For Angelenos looking for activities on a Friday night, it can be difficult to sort through all the comedy shows, wine tastings and outdoor movie screenings happening in the city.
Atom Tickets, a Santa Monica-based movie ticket seller backed by major film studios, says it can help.
The 5-year-old firm, which has made inroads at theaters with technology that makes it easier to buy tickets and order concessions online, is expanding beyond the multiplex into local live events.
The company on Monday is launching a new initiative that lets its customers search for things to do, such as attend food festivals and concerts, through its ticketing app and website. Atom partnered with Eventbrite, an online event manager and ticket seller, to make such going-out options available on the Atom Tickets platform.
The program starts this week in three cities — Los Angeles, Boston and Atlanta — and Atom plans to roll it out in other markets during the coming months. Users who click on the “events” tab on the Atom app can sort goings-on by categories including comedy, arts and music. Featured activities include shows at the Comedy Store, wine tasting at Barnsdall Art Park and special screenings at Vista Theatre in Los Feliz.
“Movies are still our No. 1 business, but there are a lot of people who go to music and food festivals, or movies in the park or concerts,” said Matthew Bakal, chairman and co-founder of Atom Tickets. “We want to say to consumers, ‘If you're looking for what to do on your night out, come to Atom.’”
The move marks the latest expansion for Atom, which was founded in 2014 to compete directly with dominant ticket seller Fandango. Armed with funding from entertainment companies Lionsgate and Walt Disney Co., Atom embarked on its nationwide rollout in 2016 and has secured deals with exhibitors representing 26,000 screens in North America. Atom earlier this year scored a deal with Cinemark, the nation’s third-largest circuit.
The company raised $60 million in funding last year in a round led by Fidelity Management & Research Co. to boost its aim of using social media and metrics to help theater owners fill seats and make moviegoing more convenient.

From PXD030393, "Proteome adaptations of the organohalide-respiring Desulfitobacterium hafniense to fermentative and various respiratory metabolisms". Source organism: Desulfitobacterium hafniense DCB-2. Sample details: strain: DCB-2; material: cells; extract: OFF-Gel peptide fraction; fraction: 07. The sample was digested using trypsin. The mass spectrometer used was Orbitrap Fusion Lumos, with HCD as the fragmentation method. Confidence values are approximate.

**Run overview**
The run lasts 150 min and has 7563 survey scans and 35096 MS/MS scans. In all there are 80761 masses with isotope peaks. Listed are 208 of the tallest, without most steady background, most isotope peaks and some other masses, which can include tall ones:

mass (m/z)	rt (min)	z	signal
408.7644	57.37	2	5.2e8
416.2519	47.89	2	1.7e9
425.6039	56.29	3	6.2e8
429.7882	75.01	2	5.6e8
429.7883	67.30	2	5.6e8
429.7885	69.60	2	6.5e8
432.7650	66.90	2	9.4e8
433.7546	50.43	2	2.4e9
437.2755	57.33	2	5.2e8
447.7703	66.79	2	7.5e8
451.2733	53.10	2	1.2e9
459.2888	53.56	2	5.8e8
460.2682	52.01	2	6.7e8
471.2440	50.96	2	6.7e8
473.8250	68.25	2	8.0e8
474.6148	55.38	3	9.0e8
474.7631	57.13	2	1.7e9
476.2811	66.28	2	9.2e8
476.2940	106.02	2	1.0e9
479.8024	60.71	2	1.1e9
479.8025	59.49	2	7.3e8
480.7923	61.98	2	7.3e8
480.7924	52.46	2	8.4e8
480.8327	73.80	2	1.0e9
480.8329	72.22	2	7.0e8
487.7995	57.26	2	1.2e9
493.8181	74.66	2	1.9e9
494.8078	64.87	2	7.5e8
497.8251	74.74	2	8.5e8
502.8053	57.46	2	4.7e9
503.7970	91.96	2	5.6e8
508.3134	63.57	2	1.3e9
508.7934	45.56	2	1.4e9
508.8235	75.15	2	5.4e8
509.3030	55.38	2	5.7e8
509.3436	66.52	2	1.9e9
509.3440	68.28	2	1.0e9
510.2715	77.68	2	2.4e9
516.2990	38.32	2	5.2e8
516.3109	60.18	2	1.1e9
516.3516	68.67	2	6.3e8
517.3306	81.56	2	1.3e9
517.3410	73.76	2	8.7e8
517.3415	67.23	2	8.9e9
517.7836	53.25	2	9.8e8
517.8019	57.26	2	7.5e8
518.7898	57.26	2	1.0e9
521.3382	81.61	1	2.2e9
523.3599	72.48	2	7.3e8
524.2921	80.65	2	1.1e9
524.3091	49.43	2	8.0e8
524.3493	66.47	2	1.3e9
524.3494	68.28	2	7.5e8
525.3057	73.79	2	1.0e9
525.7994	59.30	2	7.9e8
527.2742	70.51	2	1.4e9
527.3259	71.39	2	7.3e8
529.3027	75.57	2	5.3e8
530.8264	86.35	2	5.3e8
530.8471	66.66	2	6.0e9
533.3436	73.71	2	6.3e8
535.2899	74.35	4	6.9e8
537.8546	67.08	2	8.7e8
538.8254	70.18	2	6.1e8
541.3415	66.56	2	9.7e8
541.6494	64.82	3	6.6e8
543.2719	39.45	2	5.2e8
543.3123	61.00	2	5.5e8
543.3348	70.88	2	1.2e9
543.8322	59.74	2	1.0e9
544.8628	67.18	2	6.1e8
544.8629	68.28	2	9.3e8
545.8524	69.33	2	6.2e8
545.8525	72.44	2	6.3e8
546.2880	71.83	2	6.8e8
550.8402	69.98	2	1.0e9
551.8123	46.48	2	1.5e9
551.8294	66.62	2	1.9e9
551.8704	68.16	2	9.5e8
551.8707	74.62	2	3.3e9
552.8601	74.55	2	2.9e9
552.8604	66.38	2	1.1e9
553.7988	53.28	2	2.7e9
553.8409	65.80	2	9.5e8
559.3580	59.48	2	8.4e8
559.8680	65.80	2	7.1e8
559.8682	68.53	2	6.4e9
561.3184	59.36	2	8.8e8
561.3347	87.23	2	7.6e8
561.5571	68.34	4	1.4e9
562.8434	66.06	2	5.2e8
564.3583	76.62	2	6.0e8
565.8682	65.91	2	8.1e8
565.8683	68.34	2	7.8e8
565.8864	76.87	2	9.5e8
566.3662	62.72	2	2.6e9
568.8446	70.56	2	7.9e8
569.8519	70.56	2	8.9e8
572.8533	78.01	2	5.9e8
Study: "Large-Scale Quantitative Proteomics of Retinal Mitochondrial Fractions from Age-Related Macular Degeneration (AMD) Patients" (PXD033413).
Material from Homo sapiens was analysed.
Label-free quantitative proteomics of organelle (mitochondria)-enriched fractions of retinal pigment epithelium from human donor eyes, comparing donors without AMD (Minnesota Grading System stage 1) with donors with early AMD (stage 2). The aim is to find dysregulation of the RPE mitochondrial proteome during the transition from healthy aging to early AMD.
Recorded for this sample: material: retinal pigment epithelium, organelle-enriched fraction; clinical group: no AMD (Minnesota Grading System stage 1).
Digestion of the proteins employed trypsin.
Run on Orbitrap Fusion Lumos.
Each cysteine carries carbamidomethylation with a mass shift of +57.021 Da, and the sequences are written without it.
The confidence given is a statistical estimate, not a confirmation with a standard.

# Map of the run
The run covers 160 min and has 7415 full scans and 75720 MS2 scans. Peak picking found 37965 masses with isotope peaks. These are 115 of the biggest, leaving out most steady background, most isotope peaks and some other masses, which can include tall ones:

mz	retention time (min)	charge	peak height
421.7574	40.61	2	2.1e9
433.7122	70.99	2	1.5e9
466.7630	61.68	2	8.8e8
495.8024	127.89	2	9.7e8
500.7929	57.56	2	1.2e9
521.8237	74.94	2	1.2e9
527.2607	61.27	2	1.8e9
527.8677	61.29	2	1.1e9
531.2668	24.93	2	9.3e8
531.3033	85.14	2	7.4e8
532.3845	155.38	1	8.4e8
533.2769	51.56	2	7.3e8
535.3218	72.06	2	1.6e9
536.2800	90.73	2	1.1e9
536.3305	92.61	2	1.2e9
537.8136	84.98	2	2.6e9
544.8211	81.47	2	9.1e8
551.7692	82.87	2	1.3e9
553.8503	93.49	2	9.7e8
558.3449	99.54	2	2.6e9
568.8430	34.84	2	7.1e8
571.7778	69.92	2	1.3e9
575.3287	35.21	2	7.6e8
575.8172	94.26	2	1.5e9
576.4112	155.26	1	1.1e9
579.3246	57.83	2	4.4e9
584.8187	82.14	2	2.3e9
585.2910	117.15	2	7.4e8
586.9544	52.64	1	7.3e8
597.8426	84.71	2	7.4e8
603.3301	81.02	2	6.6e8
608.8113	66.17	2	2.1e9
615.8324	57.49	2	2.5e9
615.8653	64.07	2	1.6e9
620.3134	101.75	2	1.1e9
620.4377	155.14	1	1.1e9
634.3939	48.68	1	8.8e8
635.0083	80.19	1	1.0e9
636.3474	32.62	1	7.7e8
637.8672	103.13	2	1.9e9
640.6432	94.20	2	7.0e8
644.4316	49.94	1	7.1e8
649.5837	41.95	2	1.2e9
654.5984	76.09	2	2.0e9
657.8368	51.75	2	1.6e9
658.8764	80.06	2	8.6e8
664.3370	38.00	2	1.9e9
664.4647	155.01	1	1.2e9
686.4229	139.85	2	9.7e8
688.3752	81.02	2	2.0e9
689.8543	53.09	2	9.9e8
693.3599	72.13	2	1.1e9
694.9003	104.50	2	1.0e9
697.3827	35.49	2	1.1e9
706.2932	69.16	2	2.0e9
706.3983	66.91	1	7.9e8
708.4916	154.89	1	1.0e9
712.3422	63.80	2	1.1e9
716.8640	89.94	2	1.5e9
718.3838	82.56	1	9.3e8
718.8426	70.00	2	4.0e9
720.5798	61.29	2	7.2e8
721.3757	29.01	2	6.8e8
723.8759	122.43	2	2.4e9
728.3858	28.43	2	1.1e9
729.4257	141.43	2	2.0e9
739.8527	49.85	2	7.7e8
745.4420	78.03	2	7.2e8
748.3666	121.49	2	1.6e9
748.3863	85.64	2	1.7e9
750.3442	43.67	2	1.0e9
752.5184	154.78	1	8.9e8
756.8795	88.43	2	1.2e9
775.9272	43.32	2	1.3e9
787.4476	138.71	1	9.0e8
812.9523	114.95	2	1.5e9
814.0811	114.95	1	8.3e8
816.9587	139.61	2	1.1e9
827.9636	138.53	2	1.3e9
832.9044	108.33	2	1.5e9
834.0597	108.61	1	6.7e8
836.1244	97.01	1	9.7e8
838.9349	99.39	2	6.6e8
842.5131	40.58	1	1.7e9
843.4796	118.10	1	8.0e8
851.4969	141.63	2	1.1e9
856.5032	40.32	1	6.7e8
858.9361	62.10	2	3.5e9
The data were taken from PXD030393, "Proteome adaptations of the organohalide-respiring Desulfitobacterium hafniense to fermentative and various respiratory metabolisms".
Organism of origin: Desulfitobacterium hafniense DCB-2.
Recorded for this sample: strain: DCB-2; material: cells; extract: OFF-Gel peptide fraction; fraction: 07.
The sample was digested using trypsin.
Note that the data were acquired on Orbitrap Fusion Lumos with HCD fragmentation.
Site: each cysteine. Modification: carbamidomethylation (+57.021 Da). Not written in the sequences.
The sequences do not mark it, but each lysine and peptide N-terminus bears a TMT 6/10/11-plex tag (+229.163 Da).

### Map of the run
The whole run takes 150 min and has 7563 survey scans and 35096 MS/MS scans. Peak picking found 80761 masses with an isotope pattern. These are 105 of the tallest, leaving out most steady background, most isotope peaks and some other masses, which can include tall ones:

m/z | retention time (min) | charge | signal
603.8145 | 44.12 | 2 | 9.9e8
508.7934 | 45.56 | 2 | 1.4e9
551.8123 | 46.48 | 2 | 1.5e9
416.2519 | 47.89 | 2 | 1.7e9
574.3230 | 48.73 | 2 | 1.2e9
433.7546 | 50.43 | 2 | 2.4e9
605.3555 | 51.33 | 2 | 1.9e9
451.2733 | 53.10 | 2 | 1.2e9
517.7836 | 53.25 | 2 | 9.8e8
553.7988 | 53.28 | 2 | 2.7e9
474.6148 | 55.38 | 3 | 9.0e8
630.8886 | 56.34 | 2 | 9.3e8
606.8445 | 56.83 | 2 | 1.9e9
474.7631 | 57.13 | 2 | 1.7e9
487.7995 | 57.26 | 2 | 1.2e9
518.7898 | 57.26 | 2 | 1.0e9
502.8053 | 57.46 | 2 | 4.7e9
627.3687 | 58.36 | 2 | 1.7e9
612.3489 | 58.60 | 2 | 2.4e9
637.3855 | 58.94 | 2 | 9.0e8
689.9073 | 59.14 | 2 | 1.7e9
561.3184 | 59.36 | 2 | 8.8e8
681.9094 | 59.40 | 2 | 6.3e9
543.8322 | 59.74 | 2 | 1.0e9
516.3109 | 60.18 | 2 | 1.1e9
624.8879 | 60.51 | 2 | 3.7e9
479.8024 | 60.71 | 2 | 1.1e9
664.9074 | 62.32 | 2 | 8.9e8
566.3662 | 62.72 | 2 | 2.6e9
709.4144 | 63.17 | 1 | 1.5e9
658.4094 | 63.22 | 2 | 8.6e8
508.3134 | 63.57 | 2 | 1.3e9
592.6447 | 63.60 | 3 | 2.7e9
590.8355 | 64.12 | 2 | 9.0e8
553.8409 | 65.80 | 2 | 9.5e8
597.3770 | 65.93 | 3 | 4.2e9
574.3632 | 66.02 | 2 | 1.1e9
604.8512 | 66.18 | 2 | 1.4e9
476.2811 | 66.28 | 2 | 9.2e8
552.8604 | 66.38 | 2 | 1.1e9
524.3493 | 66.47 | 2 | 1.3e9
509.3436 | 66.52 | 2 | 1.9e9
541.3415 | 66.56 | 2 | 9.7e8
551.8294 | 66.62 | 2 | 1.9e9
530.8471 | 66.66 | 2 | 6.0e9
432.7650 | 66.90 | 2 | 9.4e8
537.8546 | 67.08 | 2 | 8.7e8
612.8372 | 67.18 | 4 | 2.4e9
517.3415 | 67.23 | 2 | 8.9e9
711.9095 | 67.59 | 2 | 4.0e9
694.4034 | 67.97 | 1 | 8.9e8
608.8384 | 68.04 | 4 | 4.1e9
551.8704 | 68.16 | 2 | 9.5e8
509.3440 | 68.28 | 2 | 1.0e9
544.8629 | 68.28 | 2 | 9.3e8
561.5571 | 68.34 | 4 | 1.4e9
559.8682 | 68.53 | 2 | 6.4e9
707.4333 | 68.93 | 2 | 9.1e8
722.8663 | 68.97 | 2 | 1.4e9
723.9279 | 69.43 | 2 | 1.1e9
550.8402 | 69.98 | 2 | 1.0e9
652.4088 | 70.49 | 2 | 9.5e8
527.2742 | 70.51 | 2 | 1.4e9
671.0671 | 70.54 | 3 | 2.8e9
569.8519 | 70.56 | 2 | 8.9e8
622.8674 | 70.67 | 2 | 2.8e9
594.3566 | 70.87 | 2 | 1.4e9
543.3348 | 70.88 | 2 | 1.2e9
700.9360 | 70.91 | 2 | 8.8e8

Its app helps users organize groups of friends to decide on showtimes, pay for tickets, and order their popcorn and soda ahead of time. It also uses data to deliver movie recommendations and offers occasional promotions on concessions and tickets.
With the addition of live events, the company could also use what it learns about consumer tastes to recommend local happenings to users, said Chris Brucia, Atom’s head of product. For example, a person who frequents stand-up venues like the Laugh Factory may be interested in the latest Hollywood comedy, and vice versa.
“The more we know, the more we can leverage about what people like and don’t like,” Brucia said.
Though it’s not as well known as Fandango, Atom has been growing at a fast clip. Atom Tickets has 6 million monthly active users, according to Bakal, more than double its customer base from a year ago.
Yet, Bakal acknowledges that the biggest challenge for Atom has been to gain “awareness” among moviegoers — in other words, getting people to actually try the app.
To that end, the company last week began giving away $10 Lyft ride vouchers to take customers to its new Cinemark locations. In another new line of business, Atom has also created a platform that helps theater owners create MoviePass-like subscription programs for their cinemas.